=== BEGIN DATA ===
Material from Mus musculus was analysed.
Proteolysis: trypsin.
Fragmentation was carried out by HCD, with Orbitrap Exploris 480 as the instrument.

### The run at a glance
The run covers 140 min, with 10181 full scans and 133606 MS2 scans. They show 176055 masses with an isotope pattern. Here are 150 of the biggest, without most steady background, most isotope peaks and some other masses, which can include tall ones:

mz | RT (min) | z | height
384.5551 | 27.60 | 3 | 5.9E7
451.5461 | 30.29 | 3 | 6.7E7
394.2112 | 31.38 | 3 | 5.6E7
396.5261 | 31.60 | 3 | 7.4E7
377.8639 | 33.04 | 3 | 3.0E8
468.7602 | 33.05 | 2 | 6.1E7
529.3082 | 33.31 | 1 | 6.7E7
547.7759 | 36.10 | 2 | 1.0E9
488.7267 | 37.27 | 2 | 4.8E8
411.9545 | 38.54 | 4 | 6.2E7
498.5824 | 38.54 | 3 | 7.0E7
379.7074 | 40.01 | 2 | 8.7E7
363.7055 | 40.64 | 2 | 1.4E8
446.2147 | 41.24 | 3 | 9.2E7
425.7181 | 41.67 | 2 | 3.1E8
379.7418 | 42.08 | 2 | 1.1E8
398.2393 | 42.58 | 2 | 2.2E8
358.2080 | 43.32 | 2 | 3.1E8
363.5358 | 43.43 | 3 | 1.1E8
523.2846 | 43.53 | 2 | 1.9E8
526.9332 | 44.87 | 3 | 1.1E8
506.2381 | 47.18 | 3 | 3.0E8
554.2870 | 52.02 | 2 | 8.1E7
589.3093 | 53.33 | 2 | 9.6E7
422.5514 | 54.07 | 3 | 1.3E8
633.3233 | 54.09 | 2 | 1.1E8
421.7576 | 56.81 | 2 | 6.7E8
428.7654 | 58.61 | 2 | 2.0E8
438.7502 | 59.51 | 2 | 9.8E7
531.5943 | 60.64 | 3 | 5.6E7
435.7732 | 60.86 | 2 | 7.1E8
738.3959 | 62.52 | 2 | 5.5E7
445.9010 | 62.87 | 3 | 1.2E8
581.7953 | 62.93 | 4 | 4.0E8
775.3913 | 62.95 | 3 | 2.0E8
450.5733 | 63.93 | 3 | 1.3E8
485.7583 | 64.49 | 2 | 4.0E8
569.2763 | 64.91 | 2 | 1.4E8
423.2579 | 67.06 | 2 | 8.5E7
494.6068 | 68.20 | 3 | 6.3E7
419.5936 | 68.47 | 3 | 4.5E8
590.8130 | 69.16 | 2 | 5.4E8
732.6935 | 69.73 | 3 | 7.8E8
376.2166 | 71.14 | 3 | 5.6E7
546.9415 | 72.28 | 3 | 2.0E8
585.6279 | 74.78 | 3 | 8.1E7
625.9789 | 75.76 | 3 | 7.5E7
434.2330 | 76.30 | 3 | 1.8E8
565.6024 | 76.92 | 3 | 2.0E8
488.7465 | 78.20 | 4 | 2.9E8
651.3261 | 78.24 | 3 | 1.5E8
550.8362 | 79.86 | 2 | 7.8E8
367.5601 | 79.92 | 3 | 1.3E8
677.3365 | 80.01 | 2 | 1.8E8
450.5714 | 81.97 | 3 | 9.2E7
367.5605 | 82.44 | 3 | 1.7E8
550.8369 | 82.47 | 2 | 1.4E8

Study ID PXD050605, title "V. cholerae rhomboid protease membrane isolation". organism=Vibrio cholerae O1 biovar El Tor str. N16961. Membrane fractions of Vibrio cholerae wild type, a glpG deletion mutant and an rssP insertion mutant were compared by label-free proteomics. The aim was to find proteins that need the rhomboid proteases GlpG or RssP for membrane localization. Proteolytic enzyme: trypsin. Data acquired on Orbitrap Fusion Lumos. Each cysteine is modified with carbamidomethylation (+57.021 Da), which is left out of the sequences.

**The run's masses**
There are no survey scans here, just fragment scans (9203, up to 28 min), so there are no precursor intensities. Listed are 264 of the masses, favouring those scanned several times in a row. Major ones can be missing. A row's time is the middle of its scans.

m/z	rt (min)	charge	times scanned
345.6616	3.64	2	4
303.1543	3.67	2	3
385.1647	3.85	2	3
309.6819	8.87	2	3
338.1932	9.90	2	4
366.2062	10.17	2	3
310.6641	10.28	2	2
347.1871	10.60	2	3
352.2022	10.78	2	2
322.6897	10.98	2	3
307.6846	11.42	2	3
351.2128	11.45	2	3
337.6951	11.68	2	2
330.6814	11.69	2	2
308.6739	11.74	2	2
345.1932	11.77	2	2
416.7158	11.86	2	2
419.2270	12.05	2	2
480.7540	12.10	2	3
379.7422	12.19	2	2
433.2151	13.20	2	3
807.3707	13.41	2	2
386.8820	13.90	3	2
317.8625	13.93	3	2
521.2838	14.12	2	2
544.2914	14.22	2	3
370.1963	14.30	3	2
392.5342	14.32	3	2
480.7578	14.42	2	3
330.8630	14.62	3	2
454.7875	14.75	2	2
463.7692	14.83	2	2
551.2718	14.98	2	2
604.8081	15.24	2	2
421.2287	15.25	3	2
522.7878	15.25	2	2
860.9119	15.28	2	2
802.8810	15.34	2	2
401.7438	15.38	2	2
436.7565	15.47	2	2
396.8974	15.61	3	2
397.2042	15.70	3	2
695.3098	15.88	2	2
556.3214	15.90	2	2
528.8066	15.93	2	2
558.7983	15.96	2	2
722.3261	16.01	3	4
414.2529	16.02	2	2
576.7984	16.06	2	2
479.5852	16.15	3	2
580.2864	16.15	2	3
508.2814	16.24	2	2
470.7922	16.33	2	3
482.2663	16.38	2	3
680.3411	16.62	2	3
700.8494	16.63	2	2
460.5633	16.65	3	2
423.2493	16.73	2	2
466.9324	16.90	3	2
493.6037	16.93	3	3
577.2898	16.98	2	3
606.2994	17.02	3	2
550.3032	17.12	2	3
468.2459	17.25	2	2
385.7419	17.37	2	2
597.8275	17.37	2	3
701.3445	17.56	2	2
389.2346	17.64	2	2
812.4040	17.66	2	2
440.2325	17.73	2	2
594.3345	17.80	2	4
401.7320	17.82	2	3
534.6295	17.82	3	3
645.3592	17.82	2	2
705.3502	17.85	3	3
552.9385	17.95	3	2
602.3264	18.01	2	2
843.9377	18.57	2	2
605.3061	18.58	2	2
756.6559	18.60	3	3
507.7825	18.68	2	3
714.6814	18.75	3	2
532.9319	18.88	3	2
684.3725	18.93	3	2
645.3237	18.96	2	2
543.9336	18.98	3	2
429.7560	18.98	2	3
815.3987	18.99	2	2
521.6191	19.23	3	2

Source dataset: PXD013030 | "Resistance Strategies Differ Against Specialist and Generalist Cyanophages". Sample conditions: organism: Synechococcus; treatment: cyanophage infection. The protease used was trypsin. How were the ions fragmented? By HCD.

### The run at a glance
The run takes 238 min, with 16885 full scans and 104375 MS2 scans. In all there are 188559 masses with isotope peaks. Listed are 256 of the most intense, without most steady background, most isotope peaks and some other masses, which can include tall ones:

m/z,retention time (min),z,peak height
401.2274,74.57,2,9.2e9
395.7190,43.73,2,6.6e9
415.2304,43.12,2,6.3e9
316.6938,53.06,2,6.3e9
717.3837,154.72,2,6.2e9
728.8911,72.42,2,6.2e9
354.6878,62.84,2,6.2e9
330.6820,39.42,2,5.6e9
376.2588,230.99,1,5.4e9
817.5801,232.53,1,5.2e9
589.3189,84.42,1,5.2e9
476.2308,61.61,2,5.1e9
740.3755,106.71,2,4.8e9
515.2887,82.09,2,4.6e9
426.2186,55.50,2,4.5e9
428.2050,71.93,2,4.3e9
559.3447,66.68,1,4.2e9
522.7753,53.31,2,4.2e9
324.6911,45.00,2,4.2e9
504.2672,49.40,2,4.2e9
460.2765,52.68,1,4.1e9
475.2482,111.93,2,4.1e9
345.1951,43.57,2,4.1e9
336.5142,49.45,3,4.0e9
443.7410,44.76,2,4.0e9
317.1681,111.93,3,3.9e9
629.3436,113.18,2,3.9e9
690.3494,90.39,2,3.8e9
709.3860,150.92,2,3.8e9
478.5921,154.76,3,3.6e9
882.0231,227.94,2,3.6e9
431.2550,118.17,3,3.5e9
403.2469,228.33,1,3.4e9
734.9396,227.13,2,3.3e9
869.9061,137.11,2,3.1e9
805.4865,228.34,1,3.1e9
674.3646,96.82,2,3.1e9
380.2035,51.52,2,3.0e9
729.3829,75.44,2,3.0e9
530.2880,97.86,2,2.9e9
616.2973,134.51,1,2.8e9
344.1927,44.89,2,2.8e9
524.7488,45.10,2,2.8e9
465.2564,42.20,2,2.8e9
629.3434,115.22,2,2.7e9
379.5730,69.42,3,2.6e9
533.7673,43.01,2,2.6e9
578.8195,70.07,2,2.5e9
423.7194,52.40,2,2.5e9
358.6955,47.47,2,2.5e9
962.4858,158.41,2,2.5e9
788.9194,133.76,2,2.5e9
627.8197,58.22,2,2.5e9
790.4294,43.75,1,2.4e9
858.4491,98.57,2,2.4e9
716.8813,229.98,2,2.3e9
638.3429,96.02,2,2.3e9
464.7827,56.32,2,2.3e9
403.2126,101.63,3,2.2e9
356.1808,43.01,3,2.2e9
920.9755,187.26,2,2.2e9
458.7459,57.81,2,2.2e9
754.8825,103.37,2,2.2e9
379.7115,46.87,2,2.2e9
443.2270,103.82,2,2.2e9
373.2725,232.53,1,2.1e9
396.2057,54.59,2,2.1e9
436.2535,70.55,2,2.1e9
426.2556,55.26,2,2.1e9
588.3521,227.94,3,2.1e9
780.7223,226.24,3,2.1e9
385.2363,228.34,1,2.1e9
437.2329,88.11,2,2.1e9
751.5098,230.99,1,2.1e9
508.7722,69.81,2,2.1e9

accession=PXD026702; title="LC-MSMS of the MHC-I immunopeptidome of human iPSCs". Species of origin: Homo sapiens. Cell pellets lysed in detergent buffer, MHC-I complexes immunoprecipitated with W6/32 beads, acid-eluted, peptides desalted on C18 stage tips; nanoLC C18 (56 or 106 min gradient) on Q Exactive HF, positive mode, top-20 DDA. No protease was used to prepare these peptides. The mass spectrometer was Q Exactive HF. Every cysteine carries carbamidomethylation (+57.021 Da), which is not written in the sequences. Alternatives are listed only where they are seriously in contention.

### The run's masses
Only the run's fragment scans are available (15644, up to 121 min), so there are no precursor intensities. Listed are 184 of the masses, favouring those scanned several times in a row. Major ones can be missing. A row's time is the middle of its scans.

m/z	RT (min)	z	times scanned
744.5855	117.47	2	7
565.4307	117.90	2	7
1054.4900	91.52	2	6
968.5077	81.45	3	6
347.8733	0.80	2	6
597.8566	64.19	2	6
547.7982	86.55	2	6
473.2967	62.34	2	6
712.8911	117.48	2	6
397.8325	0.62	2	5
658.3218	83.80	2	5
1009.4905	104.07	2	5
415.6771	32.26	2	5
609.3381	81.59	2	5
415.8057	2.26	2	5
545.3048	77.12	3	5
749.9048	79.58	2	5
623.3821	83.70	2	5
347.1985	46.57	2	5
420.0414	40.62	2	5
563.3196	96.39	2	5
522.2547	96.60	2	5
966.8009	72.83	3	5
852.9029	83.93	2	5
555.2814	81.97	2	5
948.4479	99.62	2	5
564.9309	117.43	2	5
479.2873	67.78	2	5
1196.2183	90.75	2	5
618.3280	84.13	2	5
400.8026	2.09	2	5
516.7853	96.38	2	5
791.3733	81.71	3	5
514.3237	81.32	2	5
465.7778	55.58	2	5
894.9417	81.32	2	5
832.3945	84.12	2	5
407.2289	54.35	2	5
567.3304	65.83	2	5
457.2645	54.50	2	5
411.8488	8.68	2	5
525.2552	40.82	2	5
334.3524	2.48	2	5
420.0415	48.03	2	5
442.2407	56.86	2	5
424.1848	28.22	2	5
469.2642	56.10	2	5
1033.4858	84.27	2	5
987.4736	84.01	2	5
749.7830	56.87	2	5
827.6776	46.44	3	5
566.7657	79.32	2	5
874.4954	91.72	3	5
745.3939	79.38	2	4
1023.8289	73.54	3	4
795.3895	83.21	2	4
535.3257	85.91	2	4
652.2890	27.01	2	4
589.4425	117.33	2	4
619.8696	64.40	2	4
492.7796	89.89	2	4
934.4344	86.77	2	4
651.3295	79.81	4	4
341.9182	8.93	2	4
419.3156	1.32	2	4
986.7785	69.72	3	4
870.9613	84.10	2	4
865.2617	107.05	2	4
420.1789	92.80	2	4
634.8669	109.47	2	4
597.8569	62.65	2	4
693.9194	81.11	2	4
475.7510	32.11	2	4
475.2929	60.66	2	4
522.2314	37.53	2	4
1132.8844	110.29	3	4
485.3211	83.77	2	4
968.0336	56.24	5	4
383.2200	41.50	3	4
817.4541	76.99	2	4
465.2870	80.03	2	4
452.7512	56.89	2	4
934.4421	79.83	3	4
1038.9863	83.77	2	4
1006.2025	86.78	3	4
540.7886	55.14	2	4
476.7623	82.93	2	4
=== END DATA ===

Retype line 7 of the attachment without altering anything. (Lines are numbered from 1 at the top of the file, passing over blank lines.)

384.5551 | 27.60 | 3 | 5.9E7